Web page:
“It’s not going to be an easy fight. I’m picking Manny because he is Manny Pacquiao,” said Hall of Famer Sugar Ray Leonard.

Don’t tell that to Rios.

Ariza kicks Roach: Pacman, Rios men clash in gym melee


Manny ‘Pacman’ Pacquiao and Freddie Roach take a breather after the workout. ABAC CORDERO MACAU

MANILA, NOVEMBER 21, 2013 (PHILSTAR) By Abac Cordero – The Clash at Cotai came four days before the actual fight.

Just before noon yesterday, in an isolated room that was turned into a boxing gym, a fight broke out among members of the two opposing teams.

Freddie Roach, for Manny Pacquiao, and Rob Garcia, for Brandon Rios, got into a verbal tussle. Then Alex Ariza, the strength coach, stepped into the picture.

Then everything went out of control.

As Roach stepped forward, to Ariza’s direction, the former member of Team Pacquiao who’s now with Team Rios kicked the 54-year-old trainer.

Ariza hit Roach near the mid-section. Then Donald Leary, a training assistant for Rios, came out swinging but actually hitting no one.

Leary, a burly Mexican, felt Roach threw a racist remark at him and couldn’t take it sitting down.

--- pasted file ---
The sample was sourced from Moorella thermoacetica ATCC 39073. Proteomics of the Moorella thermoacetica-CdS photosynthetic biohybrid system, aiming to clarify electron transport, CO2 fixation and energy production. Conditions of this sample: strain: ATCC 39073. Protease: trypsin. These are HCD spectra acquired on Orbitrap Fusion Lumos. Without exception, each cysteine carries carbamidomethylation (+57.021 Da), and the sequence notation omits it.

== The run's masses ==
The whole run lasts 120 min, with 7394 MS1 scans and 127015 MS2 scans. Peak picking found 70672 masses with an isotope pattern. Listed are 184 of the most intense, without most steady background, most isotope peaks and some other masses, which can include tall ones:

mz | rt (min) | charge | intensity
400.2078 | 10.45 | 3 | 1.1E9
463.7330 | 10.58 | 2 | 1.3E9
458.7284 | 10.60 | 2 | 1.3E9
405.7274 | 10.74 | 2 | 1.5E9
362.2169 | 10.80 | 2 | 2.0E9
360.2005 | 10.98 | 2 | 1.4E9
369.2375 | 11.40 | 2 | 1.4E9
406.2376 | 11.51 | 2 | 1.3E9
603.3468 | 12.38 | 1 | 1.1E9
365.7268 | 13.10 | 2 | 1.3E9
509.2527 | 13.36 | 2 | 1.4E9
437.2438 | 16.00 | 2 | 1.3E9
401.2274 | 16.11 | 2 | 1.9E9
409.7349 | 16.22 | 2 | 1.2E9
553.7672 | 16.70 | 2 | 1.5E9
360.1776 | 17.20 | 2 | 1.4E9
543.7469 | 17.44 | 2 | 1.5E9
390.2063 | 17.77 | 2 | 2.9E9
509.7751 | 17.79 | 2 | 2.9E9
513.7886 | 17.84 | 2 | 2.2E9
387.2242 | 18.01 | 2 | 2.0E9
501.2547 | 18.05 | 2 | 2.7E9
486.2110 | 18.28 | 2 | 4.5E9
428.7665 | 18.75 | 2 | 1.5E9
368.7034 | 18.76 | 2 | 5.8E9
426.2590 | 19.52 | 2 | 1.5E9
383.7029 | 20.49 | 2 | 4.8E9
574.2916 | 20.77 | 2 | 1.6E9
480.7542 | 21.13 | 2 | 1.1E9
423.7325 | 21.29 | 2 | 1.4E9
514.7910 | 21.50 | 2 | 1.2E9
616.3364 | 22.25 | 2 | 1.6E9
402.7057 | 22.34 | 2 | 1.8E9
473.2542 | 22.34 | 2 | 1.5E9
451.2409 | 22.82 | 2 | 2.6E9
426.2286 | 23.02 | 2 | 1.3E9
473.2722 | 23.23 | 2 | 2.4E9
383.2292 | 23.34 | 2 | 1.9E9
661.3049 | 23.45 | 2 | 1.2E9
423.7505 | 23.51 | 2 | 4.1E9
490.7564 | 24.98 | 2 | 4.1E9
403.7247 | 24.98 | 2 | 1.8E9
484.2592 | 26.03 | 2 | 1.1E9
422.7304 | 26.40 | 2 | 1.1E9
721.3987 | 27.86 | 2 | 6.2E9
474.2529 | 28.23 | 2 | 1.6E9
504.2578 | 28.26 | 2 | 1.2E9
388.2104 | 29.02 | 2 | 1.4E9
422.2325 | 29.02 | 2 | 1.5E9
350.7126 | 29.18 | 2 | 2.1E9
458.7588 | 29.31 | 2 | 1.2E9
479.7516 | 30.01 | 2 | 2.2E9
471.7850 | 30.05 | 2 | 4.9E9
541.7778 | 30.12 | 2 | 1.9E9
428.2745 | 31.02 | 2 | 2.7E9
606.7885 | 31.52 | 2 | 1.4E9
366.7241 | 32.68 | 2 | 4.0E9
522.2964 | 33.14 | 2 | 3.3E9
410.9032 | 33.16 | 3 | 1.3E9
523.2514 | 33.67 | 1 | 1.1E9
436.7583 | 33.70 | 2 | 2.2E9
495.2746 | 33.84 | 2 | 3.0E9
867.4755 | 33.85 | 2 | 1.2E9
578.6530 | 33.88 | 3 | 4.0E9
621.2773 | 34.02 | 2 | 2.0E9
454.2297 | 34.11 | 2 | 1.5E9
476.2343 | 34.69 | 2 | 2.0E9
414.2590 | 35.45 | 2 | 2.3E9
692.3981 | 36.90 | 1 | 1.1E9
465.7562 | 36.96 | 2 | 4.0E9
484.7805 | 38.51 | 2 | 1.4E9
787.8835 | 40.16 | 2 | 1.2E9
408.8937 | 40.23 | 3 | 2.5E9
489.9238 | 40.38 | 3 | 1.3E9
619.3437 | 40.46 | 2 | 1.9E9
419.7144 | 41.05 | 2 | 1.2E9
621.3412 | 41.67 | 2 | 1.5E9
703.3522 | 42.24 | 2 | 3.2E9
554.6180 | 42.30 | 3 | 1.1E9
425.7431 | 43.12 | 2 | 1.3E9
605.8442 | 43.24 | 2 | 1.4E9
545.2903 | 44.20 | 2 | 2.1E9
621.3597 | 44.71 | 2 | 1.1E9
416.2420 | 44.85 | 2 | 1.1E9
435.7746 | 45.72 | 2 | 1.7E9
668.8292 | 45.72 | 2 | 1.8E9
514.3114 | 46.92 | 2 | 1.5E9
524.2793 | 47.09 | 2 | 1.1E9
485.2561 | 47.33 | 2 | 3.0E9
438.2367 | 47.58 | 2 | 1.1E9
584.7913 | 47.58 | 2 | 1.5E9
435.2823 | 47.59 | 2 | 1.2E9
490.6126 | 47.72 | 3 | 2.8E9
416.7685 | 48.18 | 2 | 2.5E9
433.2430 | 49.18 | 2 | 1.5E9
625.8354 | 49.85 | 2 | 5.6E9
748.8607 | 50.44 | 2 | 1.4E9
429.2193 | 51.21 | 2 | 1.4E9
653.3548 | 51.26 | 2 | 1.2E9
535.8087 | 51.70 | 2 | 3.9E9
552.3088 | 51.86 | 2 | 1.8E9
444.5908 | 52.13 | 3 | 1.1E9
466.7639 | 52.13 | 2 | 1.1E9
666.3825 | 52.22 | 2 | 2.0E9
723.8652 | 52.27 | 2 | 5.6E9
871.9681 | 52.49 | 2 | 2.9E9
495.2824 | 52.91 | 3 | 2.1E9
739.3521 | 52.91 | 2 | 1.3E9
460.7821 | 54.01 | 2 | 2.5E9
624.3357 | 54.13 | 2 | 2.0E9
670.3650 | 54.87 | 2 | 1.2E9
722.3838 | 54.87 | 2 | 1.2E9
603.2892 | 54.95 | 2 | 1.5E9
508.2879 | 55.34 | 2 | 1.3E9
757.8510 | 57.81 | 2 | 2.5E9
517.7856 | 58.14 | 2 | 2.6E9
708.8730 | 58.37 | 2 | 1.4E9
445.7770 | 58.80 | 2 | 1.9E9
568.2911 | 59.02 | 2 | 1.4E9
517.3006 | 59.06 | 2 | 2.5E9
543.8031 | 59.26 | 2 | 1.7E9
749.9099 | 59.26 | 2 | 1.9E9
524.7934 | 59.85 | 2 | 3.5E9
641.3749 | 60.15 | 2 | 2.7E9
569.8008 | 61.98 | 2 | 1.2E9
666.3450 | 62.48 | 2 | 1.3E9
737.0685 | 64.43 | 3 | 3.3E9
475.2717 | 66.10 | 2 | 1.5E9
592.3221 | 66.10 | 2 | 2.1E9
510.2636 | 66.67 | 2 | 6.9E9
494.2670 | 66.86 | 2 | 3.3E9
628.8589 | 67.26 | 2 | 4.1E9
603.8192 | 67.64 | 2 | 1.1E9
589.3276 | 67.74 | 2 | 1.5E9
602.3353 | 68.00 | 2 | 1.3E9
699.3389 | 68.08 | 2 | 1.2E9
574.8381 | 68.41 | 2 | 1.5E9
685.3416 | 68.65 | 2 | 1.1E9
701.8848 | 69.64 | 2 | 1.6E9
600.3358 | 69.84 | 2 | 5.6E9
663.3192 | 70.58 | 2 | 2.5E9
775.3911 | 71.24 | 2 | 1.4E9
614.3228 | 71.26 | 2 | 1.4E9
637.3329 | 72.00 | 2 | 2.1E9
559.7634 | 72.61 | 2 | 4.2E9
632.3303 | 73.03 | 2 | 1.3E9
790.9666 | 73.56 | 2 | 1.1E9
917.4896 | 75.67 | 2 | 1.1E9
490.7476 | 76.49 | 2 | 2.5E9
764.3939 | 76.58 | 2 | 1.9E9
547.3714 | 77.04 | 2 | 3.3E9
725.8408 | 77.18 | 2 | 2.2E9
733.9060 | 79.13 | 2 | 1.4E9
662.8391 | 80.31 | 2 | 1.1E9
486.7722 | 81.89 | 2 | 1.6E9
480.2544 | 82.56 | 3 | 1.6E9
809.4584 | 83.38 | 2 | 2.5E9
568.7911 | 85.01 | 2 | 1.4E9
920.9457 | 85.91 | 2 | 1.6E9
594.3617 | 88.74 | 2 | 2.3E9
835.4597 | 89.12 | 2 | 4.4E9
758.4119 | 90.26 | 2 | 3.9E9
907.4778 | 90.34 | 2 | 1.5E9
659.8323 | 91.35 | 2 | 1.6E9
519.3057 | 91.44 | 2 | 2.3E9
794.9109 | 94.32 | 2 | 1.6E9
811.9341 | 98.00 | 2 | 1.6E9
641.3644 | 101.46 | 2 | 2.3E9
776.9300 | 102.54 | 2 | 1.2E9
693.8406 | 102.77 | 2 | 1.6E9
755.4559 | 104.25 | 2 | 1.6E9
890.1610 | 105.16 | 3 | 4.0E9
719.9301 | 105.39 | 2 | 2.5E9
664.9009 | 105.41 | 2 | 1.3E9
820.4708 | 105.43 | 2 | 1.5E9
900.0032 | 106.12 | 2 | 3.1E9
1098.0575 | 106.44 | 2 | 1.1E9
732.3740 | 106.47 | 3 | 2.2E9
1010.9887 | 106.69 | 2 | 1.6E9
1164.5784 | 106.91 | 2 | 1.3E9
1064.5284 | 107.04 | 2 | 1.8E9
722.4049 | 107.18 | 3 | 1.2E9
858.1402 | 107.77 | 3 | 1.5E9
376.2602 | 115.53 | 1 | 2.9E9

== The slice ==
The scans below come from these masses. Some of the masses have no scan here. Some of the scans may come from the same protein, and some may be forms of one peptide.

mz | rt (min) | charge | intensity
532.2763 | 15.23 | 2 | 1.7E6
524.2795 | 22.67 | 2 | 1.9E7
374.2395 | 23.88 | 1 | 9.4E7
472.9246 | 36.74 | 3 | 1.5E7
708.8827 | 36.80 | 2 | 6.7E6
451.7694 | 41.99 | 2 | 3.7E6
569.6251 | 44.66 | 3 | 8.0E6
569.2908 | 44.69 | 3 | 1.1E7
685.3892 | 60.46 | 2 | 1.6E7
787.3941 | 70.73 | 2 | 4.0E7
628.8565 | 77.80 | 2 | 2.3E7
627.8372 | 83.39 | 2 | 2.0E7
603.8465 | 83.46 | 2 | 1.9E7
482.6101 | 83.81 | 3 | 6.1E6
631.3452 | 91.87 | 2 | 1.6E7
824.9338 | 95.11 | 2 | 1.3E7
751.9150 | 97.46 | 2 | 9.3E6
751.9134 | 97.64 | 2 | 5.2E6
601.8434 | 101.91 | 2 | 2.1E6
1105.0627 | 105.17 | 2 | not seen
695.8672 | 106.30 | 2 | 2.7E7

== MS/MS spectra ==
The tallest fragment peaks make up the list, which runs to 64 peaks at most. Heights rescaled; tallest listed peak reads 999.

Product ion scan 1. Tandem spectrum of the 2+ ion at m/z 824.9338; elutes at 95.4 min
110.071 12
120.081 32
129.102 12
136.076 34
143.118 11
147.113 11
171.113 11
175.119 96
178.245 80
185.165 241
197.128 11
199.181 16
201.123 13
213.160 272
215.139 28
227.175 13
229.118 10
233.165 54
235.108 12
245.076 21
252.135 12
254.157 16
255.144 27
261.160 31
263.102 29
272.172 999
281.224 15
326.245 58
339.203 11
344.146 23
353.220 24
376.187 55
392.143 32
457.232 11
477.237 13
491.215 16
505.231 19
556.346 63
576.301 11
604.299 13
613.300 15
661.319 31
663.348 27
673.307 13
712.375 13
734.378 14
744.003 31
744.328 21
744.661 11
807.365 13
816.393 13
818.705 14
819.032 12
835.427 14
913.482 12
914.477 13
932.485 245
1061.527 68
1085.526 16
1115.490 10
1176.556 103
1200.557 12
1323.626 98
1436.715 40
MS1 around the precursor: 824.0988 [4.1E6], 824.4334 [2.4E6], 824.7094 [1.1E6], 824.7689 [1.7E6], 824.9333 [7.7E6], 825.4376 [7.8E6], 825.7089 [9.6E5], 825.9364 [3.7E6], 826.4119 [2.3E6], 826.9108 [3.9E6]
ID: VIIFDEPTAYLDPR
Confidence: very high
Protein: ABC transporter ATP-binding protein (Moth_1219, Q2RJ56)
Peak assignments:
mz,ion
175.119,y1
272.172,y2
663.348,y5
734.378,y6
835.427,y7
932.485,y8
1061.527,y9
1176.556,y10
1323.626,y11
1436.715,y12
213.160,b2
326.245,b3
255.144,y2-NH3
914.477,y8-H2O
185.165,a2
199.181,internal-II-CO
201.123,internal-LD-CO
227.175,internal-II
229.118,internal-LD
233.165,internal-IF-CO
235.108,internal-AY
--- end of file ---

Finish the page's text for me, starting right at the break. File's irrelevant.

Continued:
It took a few minutes before the smoke cleared. Everybody called everybody bad names, and Ariza dared Roach to get it on inside the ring.

Roach kept shouting back at Ariza, whom he called “tough guy,” then later on the celebrated trainer said Ariza “kicked me like a girl.”

Ariza said he just tried to defend himself because he claimed that Roach was coming to him with a raised fist. A video footage of the incident showed otherwise.

“When someone raises a fist on you the only one who can protect you is yourself,” said Ariza, who may have gone overboard when he mocked how Roach, with onset of Parkinson’s disease, spoke during the incident.Manny Pacquiao was not inside the room yet when the fight erupted. And as it all transpired, Rios did his thing with an exercise machine.

Roach said it all started when he came up to Garcia and asked them to leave the room because their time was up.

Rios has access to the gym from 9 to 11 a.m. and Pacquiao right afterwards. But Garcia said they came late because of an interview with ESPN. They wanted to stay until 11:30.